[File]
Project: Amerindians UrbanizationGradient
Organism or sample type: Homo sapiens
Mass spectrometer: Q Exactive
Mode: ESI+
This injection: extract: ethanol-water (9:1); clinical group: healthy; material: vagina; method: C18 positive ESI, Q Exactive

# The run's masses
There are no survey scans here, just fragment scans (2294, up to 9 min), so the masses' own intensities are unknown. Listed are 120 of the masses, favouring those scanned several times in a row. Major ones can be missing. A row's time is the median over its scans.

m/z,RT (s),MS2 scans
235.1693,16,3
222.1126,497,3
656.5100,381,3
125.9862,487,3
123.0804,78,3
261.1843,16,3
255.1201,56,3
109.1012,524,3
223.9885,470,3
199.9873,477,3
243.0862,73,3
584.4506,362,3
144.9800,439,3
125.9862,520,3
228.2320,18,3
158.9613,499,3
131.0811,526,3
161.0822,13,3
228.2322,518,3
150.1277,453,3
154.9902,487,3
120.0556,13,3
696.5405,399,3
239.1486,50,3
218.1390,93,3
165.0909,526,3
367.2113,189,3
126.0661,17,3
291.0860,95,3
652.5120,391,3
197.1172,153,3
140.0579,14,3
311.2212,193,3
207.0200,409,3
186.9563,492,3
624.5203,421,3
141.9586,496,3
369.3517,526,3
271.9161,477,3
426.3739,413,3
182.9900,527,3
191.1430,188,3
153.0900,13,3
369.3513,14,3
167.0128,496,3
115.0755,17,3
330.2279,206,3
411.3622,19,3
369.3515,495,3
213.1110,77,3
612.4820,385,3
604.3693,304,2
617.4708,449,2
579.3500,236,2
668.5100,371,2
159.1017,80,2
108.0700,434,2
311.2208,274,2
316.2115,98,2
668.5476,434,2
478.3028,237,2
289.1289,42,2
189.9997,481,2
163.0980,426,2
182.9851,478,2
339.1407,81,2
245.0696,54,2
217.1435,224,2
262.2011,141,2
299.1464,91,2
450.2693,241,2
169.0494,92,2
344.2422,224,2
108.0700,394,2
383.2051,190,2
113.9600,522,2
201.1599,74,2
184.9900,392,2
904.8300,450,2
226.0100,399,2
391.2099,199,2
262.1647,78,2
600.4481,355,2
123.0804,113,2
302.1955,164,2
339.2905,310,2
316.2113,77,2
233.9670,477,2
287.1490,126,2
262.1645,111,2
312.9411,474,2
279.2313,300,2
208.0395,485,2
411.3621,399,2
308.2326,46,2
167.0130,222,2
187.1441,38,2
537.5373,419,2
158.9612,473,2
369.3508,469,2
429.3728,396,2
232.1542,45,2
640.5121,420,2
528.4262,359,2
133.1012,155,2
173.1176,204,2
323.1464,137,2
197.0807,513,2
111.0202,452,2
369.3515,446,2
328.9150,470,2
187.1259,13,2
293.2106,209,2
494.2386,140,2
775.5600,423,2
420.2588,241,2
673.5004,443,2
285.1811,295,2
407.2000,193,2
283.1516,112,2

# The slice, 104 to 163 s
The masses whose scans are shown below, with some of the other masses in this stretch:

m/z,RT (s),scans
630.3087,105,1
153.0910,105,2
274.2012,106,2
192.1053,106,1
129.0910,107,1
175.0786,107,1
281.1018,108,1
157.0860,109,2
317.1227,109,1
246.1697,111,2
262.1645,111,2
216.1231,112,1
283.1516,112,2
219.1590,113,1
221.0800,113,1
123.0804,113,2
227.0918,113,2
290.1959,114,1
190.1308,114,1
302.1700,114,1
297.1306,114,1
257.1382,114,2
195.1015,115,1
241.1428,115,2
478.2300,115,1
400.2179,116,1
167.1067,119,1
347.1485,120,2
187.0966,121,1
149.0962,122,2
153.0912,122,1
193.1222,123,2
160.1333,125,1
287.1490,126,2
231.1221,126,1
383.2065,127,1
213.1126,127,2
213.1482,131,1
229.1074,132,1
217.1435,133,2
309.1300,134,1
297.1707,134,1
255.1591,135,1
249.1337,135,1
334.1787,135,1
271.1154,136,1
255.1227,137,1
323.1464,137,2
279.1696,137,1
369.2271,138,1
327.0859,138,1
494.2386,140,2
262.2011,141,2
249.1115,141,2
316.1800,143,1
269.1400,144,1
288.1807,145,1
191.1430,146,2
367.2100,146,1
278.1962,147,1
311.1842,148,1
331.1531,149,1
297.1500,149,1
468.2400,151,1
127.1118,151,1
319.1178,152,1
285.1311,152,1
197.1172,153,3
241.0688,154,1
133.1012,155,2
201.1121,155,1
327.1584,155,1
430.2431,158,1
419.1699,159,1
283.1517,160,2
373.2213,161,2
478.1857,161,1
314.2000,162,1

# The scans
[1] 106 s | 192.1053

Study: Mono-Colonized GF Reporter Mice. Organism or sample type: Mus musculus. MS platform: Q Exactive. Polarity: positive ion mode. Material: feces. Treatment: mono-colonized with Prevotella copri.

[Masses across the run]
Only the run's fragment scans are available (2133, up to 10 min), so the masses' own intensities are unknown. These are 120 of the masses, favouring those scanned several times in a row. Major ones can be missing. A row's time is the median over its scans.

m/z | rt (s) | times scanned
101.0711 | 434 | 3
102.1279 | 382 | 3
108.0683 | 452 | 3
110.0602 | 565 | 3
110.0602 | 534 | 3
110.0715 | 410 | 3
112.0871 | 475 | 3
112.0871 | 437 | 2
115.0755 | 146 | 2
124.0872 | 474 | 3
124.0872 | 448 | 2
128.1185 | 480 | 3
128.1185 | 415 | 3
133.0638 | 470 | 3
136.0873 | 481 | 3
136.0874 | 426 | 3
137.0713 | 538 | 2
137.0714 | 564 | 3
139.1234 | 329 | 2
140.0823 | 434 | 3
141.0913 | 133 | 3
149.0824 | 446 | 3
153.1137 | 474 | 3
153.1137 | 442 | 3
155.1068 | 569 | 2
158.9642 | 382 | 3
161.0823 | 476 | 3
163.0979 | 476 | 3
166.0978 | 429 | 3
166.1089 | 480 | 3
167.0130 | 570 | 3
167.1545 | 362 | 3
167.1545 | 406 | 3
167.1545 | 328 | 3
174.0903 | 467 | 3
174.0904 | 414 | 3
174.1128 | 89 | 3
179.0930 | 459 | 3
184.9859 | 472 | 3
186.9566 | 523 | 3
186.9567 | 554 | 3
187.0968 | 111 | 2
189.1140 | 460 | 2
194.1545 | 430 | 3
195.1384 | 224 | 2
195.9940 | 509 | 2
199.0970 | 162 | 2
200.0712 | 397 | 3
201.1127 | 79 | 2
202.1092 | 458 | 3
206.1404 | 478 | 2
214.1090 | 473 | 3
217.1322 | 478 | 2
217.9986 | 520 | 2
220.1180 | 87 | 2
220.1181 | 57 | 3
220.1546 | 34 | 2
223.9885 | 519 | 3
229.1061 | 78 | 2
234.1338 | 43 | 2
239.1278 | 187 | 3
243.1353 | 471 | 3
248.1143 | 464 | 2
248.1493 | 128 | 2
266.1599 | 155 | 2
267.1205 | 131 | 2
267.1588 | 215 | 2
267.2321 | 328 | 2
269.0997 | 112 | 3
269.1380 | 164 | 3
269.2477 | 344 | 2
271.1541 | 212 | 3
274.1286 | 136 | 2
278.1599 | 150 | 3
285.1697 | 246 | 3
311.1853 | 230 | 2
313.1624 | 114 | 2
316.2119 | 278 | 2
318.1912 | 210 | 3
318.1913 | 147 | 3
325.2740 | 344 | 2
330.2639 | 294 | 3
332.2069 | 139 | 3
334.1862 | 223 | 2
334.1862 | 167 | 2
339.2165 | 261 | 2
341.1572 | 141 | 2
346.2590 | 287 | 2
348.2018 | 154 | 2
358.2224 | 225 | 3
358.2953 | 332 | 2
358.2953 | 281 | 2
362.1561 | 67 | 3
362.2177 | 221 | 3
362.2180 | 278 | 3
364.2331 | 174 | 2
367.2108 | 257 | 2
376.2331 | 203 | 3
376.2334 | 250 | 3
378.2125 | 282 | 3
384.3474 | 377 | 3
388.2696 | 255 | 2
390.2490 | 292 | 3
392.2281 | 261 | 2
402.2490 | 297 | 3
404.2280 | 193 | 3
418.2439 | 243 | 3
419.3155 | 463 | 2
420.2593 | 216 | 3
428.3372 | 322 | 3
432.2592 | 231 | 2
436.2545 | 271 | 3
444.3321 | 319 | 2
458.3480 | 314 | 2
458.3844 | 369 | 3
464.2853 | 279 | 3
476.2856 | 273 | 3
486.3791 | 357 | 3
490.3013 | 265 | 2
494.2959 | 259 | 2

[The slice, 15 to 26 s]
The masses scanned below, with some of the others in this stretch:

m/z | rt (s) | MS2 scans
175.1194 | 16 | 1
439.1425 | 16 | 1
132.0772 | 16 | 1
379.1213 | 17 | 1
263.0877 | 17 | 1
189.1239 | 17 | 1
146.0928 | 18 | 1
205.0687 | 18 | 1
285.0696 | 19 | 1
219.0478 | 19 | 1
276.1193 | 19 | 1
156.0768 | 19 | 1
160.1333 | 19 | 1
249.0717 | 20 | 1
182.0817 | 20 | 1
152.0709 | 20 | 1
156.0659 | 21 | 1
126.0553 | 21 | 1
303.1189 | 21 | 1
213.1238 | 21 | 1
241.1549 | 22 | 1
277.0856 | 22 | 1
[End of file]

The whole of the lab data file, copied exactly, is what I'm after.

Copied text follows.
Project: Amerindians UrbanizationGradient
Organism or sample type: Homo sapiens
Mass spectrometer: Q Exactive
Mode: ESI+
This injection: extract: ethanol-water (9:1); clinical group: healthy; material: vagina; method: C18 positive ESI, Q Exactive

# The run's masses
There are no survey scans here, just fragment scans (2294, up to 9 min), so the masses' own intensities are unknown. Listed are 120 of the masses, favouring those scanned several times in a row. Major ones can be missing. A row's time is the median over its scans.

m/z,RT (s),MS2 scans
235.1693,16,3
222.1126,497,3
656.5100,381,3
125.9862,487,3
123.0804,78,3
261.1843,16,3
255.1201,56,3
109.1012,524,3
223.9885,470,3
199.9873,477,3
243.0862,73,3
584.4506,362,3
144.9800,439,3
125.9862,520,3
228.2320,18,3
158.9613,499,3
131.0811,526,3
161.0822,13,3
228.2322,518,3
150.1277,453,3
154.9902,487,3
120.0556,13,3
696.5405,399,3
239.1486,50,3
218.1390,93,3
165.0909,526,3
367.2113,189,3
126.0661,17,3
291.0860,95,3
652.5120,391,3
197.1172,153,3
140.0579,14,3
311.2212,193,3
207.0200,409,3
186.9563,492,3
624.5203,421,3
141.9586,496,3
369.3517,526,3
271.9161,477,3
426.3739,413,3
182.9900,527,3
191.1430,188,3
153.0900,13,3
369.3513,14,3
167.0128,496,3
115.0755,17,3
330.2279,206,3
411.3622,19,3
369.3515,495,3
213.1110,77,3
612.4820,385,3
604.3693,304,2
617.4708,449,2
579.3500,236,2
668.5100,371,2
159.1017,80,2
108.0700,434,2
311.2208,274,2
316.2115,98,2
668.5476,434,2
478.3028,237,2
289.1289,42,2
189.9997,481,2
163.0980,426,2
182.9851,478,2
339.1407,81,2
245.0696,54,2
217.1435,224,2
262.2011,141,2
299.1464,91,2
450.2693,241,2
169.0494,92,2
344.2422,224,2
108.0700,394,2
383.2051,190,2
113.9600,522,2
201.1599,74,2
184.9900,392,2
904.8300,450,2
226.0100,399,2
391.2099,199,2
262.1647,78,2
600.4481,355,2
123.0804,113,2
302.1955,164,2
339.2905,310,2
316.2113,77,2
233.9670,477,2
287.1490,126,2
262.1645,111,2
312.9411,474,2
279.2313,300,2
208.0395,485,2
411.3621,399,2
308.2326,46,2
167.0130,222,2
187.1441,38,2
537.5373,419,2
158.9612,473,2
369.3508,469,2
429.3728,396,2
232.1542,45,2
640.5121,420,2
528.4262,359,2
133.1012,155,2
173.1176,204,2
323.1464,137,2
197.0807,513,2
111.0202,452,2
369.3515,446,2
328.9150,470,2
187.1259,13,2
293.2106,209,2
494.2386,140,2
775.5600,423,2
420.2588,241,2
673.5004,443,2
285.1811,295,2
407.2000,193,2
283.1516,112,2

# The slice, 104 to 163 s
The masses whose scans are shown below, with some of the other masses in this stretch:

m/z,RT (s),scans
630.3087,105,1
153.0910,105,2
274.2012,106,2
192.1053,106,1
129.0910,107,1
175.0786,107,1
281.1018,108,1
157.0860,109,2
317.1227,109,1
246.1697,111,2
262.1645,111,2
216.1231,112,1
283.1516,112,2
219.1590,113,1
221.0800,113,1
123.0804,113,2
227.0918,113,2
290.1959,114,1
190.1308,114,1
302.1700,114,1
297.1306,114,1
257.1382,114,2
195.1015,115,1
241.1428,115,2
478.2300,115,1
400.2179,116,1
167.1067,119,1
347.1485,120,2
187.0966,121,1
149.0962,122,2
153.0912,122,1
193.1222,123,2
160.1333,125,1
287.1490,126,2
231.1221,126,1
383.2065,127,1
213.1126,127,2
213.1482,131,1
229.1074,132,1
217.1435,133,2
309.1300,134,1
297.1707,134,1
255.1591,135,1
249.1337,135,1
334.1787,135,1
271.1154,136,1
255.1227,137,1
323.1464,137,2
279.1696,137,1
369.2271,138,1
327.0859,138,1
494.2386,140,2
262.2011,141,2
249.1115,141,2
316.1800,143,1
269.1400,144,1
288.1807,145,1
191.1430,146,2
367.2100,146,1
278.1962,147,1
311.1842,148,1
331.1531,149,1
297.1500,149,1
468.2400,151,1
127.1118,151,1
319.1178,152,1
285.1311,152,1
197.1172,153,3
241.0688,154,1
133.1012,155,2
201.1121,155,1
327.1584,155,1
430.2431,158,1
419.1699,159,1
283.1517,160,2
373.2213,161,2
478.1857,161,1
314.2000,162,1

# The scans
[1] 106 s | 192.1053

Study: Mono-Colonized GF Reporter Mice. Organism or sample type: Mus musculus. MS platform: Q Exactive. Polarity: positive ion mode. Material: feces. Treatment: mono-colonized with Prevotella copri.

[Masses across the run]
Only the run's fragment scans are available (2133, up to 10 min), so the masses' own intensities are unknown. These are 120 of the masses, favouring those scanned several times in a row. Major ones can be missing. A row's time is the median over its scans.

m/z | rt (s) | times scanned
101.0711 | 434 | 3
102.1279 | 382 | 3
108.0683 | 452 | 3
110.0602 | 565 | 3
110.0602 | 534 | 3
110.0715 | 410 | 3
112.0871 | 475 | 3
112.0871 | 437 | 2
115.0755 | 146 | 2
124.0872 | 474 | 3
124.0872 | 448 | 2
128.1185 | 480 | 3
128.1185 | 415 | 3
133.0638 | 470 | 3
136.0873 | 481 | 3
136.0874 | 426 | 3
137.0713 | 538 | 2
137.0714 | 564 | 3
139.1234 | 329 | 2
140.0823 | 434 | 3
141.0913 | 133 | 3
149.0824 | 446 | 3
153.1137 | 474 | 3
153.1137 | 442 | 3
155.1068 | 569 | 2
158.9642 | 382 | 3
161.0823 | 476 | 3
163.0979 | 476 | 3
166.0978 | 429 | 3
166.1089 | 480 | 3
167.0130 | 570 | 3
167.1545 | 362 | 3
167.1545 | 406 | 3
167.1545 | 328 | 3
174.0903 | 467 | 3
174.0904 | 414 | 3
174.1128 | 89 | 3
179.0930 | 459 | 3
184.9859 | 472 | 3
186.9566 | 523 | 3
186.9567 | 554 | 3
187.0968 | 111 | 2
189.1140 | 460 | 2
194.1545 | 430 | 3
195.1384 | 224 | 2
195.9940 | 509 | 2
199.0970 | 162 | 2
200.0712 | 397 | 3
201.1127 | 79 | 2
202.1092 | 458 | 3
206.1404 | 478 | 2
214.1090 | 473 | 3
217.1322 | 478 | 2
217.9986 | 520 | 2
220.1180 | 87 | 2
220.1181 | 57 | 3
220.1546 | 34 | 2
223.9885 | 519 | 3
229.1061 | 78 | 2
234.1338 | 43 | 2
239.1278 | 187 | 3
243.1353 | 471 | 3
248.1143 | 464 | 2
248.1493 | 128 | 2
266.1599 | 155 | 2
267.1205 | 131 | 2
267.1588 | 215 | 2
267.2321 | 328 | 2
269.0997 | 112 | 3
269.1380 | 164 | 3
269.2477 | 344 | 2
271.1541 | 212 | 3
274.1286 | 136 | 2
278.1599 | 150 | 3
285.1697 | 246 | 3
311.1853 | 230 | 2
313.1624 | 114 | 2
316.2119 | 278 | 2
318.1912 | 210 | 3
318.1913 | 147 | 3
325.2740 | 344 | 2
330.2639 | 294 | 3
332.2069 | 139 | 3
334.1862 | 223 | 2
334.1862 | 167 | 2
339.2165 | 261 | 2
341.1572 | 141 | 2
346.2590 | 287 | 2
348.2018 | 154 | 2
358.2224 | 225 | 3
358.2953 | 332 | 2
358.2953 | 281 | 2
362.1561 | 67 | 3
362.2177 | 221 | 3
362.2180 | 278 | 3
364.2331 | 174 | 2
367.2108 | 257 | 2
376.2331 | 203 | 3
376.2334 | 250 | 3
378.2125 | 282 | 3
384.3474 | 377 | 3
388.2696 | 255 | 2
390.2490 | 292 | 3
392.2281 | 261 | 2
402.2490 | 297 | 3
404.2280 | 193 | 3
418.2439 | 243 | 3
419.3155 | 463 | 2
420.2593 | 216 | 3
428.3372 | 322 | 3
432.2592 | 231 | 2
436.2545 | 271 | 3
444.3321 | 319 | 2
458.3480 | 314 | 2
458.3844 | 369 | 3
464.2853 | 279 | 3
476.2856 | 273 | 3
486.3791 | 357 | 3
490.3013 | 265 | 2
494.2959 | 259 | 2

[The slice, 15 to 26 s]
The masses scanned below, with some of the others in this stretch:

m/z | rt (s) | MS2 scans
175.1194 | 16 | 1
439.1425 | 16 | 1
132.0772 | 16 | 1
379.1213 | 17 | 1
263.0877 | 17 | 1
189.1239 | 17 | 1
146.0928 | 18 | 1
205.0687 | 18 | 1
285.0696 | 19 | 1
219.0478 | 19 | 1
276.1193 | 19 | 1
156.0768 | 19 | 1
160.1333 | 19 | 1
249.0717 | 20 | 1
182.0817 | 20 | 1
152.0709 | 20 | 1
156.0659 | 21 | 1
126.0553 | 21 | 1
303.1189 | 21 | 1
213.1238 | 21 | 1
241.1549 | 22 | 1
277.0856 | 22 | 1